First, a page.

The Seven Grandfather Teachings: Indigenous knowledge changes how Ivey students think about leadership
Emma Hogeterp is a 2019 HBA and Global Development Studies dual-degree candidate enrolled in Ivey’s HBA Sustainability Certificate Program. She attended the certificate kick-off event on September 17 and blogged about the experience.
Ivey Business School is situated on the territories of the Anishinaabeg, Haudenosaunee, Lenni-Lenape, and Attawandaron peoples. We pay respect to the land and to Elders past, present, and future.
The HBA students in this year’s Sustainability Certificate Program cohort were in for a night unlike anything they had experienced at Ivey before. Over just a few hours, the teachings of Indigenous knowledge holders and allies transformed who we are as leaders.
The evening kicked off at Innovation Works London with smudging and a meal of Three Sisters Soup – a culturally meaningful dish made with corns, beans, and squash. As the soup fed our stomachs and souls, the lessons from several Indigenous leaders and allies fed our minds and hearts:
- Bill Hill, Ro'nikonkatste (Standing Strong Spirit), taught us to know our truth by embracing the negative and balancing it with the positive;
- Michelle Baldwin, from Pillar Nonprofit Network, empowered us to pursue careers in social finance and share our impact through storytelling;
- Summer Thorp, from the Positive Voice Program at Nokee Kwe, inspired us with the resilience of Indigenous women who healed and helped others through their stories; and
- Amanda Kennedy, the creator of the Indigenous youth-to-youth platform Yotuni, shared her journey to overcoming injustice through community leadership and social enterprise.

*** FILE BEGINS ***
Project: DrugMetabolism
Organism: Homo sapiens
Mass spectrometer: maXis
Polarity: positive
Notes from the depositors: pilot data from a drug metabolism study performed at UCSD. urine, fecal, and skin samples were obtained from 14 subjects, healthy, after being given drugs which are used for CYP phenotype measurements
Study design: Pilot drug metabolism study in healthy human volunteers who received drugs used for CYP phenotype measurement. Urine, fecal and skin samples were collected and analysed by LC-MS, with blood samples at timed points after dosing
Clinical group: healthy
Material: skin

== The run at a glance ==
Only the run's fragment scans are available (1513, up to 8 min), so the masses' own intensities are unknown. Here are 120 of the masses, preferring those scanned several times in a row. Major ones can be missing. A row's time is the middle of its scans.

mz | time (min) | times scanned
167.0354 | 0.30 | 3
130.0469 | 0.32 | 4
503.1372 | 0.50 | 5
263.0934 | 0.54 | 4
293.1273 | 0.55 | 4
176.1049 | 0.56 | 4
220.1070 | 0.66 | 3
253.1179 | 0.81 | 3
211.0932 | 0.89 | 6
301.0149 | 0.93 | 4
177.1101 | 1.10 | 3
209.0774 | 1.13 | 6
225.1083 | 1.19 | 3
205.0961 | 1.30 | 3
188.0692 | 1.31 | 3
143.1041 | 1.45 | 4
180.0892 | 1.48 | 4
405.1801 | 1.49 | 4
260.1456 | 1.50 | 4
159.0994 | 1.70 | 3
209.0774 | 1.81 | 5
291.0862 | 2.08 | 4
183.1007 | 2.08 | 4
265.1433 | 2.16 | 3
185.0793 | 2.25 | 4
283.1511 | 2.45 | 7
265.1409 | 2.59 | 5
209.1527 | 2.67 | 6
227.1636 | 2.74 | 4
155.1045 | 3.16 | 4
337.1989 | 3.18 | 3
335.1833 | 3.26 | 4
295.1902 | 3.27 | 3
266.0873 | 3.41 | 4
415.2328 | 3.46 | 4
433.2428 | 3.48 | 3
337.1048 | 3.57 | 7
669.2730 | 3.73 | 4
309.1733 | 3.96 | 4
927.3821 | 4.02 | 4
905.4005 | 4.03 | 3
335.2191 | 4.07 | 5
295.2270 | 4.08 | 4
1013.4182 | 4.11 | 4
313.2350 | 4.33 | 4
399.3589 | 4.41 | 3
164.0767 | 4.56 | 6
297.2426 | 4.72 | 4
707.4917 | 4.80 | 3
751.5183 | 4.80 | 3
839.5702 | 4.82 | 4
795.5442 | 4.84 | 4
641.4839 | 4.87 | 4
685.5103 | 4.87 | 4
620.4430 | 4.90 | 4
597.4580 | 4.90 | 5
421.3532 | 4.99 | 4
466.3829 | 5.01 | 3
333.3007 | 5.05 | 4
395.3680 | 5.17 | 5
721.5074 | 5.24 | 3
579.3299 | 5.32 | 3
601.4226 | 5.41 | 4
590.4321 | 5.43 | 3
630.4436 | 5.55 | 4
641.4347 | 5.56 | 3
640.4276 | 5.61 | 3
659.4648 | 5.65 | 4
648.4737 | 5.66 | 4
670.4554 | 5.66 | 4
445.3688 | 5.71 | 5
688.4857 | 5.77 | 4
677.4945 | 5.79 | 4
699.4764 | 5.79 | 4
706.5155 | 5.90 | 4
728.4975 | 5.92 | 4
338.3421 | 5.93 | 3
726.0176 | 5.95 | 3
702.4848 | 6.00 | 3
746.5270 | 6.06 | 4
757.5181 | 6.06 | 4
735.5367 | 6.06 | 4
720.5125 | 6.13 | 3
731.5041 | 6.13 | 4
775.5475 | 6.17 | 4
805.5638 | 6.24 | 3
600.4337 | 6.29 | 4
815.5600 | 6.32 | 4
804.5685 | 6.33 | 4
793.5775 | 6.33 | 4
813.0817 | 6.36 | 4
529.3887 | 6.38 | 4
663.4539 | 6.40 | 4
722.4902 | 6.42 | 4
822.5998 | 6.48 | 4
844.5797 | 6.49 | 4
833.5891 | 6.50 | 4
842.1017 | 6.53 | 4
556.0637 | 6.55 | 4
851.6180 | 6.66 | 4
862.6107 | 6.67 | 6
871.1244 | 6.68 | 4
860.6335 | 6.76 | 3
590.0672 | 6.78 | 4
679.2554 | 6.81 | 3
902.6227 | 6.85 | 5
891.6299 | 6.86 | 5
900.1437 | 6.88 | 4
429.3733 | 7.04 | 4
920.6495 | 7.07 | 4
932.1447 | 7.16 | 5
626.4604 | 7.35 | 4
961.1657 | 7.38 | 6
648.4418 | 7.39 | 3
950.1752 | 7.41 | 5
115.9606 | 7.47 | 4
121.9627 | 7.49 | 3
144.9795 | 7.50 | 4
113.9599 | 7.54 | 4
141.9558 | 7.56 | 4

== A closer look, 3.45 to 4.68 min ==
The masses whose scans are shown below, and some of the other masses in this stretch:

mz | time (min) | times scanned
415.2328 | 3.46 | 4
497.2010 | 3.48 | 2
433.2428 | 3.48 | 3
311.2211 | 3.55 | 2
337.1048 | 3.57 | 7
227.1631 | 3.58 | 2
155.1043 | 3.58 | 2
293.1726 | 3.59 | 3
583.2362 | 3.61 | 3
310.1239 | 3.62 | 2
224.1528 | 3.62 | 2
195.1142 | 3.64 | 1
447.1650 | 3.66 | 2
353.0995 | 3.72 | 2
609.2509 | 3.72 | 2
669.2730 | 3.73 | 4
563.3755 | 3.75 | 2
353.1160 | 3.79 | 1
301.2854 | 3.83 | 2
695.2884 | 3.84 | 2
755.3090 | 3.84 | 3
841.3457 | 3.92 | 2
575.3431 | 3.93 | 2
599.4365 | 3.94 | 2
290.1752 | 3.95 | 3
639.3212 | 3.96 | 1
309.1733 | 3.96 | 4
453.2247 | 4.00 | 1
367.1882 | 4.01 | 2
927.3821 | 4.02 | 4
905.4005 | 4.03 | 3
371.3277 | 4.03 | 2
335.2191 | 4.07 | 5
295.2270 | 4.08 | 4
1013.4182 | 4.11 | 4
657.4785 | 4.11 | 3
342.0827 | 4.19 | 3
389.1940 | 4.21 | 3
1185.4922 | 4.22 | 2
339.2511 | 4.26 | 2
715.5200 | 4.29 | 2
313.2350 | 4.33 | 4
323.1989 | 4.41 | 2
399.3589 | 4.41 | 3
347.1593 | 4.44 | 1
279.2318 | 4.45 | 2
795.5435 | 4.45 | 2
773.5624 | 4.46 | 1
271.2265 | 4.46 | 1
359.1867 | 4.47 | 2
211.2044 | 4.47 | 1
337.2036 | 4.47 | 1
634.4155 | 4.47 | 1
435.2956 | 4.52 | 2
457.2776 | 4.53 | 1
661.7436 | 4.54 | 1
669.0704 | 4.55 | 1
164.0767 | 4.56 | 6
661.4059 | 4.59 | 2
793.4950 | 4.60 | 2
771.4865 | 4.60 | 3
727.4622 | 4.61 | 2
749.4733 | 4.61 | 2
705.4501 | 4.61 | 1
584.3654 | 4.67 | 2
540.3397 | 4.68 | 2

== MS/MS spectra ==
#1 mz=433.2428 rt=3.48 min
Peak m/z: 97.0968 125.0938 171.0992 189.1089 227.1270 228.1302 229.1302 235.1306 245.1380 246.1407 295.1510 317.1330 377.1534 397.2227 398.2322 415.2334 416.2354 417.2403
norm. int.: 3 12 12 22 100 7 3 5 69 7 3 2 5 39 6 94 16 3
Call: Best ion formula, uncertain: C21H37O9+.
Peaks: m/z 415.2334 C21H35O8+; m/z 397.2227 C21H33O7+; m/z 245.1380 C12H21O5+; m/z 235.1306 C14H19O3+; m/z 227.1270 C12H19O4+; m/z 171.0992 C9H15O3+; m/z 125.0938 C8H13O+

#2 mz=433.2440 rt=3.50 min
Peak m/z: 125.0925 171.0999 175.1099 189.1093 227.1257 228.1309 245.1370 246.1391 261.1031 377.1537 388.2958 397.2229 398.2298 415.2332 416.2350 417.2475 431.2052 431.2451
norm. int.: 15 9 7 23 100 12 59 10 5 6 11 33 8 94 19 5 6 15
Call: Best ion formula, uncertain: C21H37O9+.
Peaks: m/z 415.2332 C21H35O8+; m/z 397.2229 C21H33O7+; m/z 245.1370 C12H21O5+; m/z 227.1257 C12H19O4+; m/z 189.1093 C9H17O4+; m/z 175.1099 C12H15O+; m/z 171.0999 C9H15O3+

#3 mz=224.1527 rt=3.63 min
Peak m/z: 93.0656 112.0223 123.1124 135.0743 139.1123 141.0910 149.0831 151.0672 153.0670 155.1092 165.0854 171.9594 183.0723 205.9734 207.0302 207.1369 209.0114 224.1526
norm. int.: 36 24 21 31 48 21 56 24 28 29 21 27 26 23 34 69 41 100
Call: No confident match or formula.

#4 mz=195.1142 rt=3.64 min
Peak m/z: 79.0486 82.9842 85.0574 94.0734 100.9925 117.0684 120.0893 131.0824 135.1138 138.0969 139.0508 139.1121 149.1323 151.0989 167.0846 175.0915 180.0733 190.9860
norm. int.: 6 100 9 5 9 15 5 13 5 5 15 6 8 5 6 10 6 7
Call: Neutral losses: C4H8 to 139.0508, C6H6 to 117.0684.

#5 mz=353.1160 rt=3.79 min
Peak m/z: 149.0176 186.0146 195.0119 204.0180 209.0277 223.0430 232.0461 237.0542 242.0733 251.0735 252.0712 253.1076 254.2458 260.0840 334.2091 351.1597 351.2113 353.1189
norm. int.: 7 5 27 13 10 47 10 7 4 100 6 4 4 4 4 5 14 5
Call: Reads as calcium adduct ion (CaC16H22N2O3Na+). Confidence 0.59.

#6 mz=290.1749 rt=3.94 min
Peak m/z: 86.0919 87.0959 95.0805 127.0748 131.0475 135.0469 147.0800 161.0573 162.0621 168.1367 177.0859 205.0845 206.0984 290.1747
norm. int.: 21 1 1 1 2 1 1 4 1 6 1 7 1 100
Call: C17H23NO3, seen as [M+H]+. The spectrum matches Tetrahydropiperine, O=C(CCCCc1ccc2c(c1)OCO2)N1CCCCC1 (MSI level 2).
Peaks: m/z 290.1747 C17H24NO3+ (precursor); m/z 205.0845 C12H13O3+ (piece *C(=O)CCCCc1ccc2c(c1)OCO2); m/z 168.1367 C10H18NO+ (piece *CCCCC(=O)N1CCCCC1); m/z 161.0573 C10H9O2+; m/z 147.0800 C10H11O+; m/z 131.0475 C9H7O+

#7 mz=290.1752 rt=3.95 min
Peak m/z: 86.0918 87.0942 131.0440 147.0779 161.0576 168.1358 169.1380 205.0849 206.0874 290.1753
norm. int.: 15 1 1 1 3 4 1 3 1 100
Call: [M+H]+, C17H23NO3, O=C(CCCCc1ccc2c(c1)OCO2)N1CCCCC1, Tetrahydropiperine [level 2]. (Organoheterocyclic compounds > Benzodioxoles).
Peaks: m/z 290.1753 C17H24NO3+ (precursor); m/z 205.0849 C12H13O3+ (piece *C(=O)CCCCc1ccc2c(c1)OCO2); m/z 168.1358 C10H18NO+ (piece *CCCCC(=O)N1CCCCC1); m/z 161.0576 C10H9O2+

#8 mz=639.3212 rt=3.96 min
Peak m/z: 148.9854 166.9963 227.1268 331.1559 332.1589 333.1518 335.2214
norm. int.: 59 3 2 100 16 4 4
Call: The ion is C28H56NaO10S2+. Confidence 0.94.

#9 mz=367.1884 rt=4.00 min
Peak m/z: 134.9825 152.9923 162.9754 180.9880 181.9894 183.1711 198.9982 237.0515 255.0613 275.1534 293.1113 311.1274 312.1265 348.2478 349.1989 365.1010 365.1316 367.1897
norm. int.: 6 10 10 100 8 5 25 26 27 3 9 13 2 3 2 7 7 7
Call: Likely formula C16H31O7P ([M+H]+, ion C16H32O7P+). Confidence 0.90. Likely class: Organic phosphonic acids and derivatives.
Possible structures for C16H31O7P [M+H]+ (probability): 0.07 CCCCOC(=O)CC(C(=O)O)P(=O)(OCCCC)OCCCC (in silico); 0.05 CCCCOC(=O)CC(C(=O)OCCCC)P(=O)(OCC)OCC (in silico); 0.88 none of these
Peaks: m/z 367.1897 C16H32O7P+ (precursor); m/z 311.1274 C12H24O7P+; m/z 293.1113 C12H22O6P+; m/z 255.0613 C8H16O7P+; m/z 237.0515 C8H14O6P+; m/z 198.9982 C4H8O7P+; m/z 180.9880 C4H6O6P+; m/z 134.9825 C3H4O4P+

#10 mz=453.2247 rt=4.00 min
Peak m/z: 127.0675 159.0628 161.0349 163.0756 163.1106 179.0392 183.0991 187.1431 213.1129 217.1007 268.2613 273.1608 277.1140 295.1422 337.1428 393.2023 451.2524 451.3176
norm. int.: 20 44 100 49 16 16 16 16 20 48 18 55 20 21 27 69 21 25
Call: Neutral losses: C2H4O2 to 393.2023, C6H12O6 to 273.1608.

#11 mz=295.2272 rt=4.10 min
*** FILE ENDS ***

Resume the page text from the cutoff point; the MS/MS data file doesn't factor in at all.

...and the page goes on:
These transformative leadership stories drew on a common set of principles: The Seven Grandfather Teachings. These teachings were given to the Anishinaabeg peoples as a guide for human conduct towards others, which includes Wisdom, Love, Respect, Bravery, Honesty, Humility, and Truth. I believe we can all learn from these teachings to lead organizations that act in the best interest of the land and its communities first – and profit second.
This land is shared by Indigenous and non-Indigenous peoples. As future business leaders, we must commit to the Truth and Reconciliation Commission of Canada (see Call 92 – Business and Reconciliation). Direct actions could include creating more inclusive hiring practices, prioritizing consultation with Indigenous communities, or buying from Indigenous-led organizations. However, to truly change our leadership behaviour, we must commit to building trust and long-lasting relationships with Indigenous communities on a deeper level. Bringing lessons from The Seven Grandfather Teachings into our daily lives is certainly a step in the right direction.
On behalf of Ivey and the Sustainability Certificate cohort, I send gratitude to those who shared their knowledge and lived experiences with kindness. For many of us, you helped to start a journey of learning and reciprocity that will shape our actions as business leaders for years to come.
Beyond the bottom line
Eliana Viner is a 2020 HBA candidate enrolled in Ivey’s HBA Sustainability Certificate Program. She attended the certificate kick-off event on September 17 and blogged about the experience.
As business students, we’re often taught to evaluate organizations based on their financial success and ability to turn a profit. While these are undeniably important, maximizing profit doesn’t always need to be an organization’s primary motivation. Putting social and environmental needs at the forefront of one’s pursuit can be just as important.
This is one of the key messages I took away from the Sustainability Certificate’s first event, as Amanda Kennedy of Yotuni and Summer Thorp of Positive Voices spoke about their organizations. These organizations were crafted to help individuals realize their worth and potential, to combat discrimination, and to improve the standard of living in marginalized communities. This isn’t to insinuate that profit isn’t important. Rather, it demonstrates that sometimes social objectives can be of equal or greater importance.
Ivey sustainability students were inspired and transformed by the speakers’ impactful narratives and unique business perspectives. The evening challenged us to re-evaluate our traditional viewpoints and to look beyond the dollar signs of a business when deciding what new venture to start or which organization to join.
As young business people, the evening motivated us to seek out disruptors who are driving sustainable business forward, while also enacting positive social change.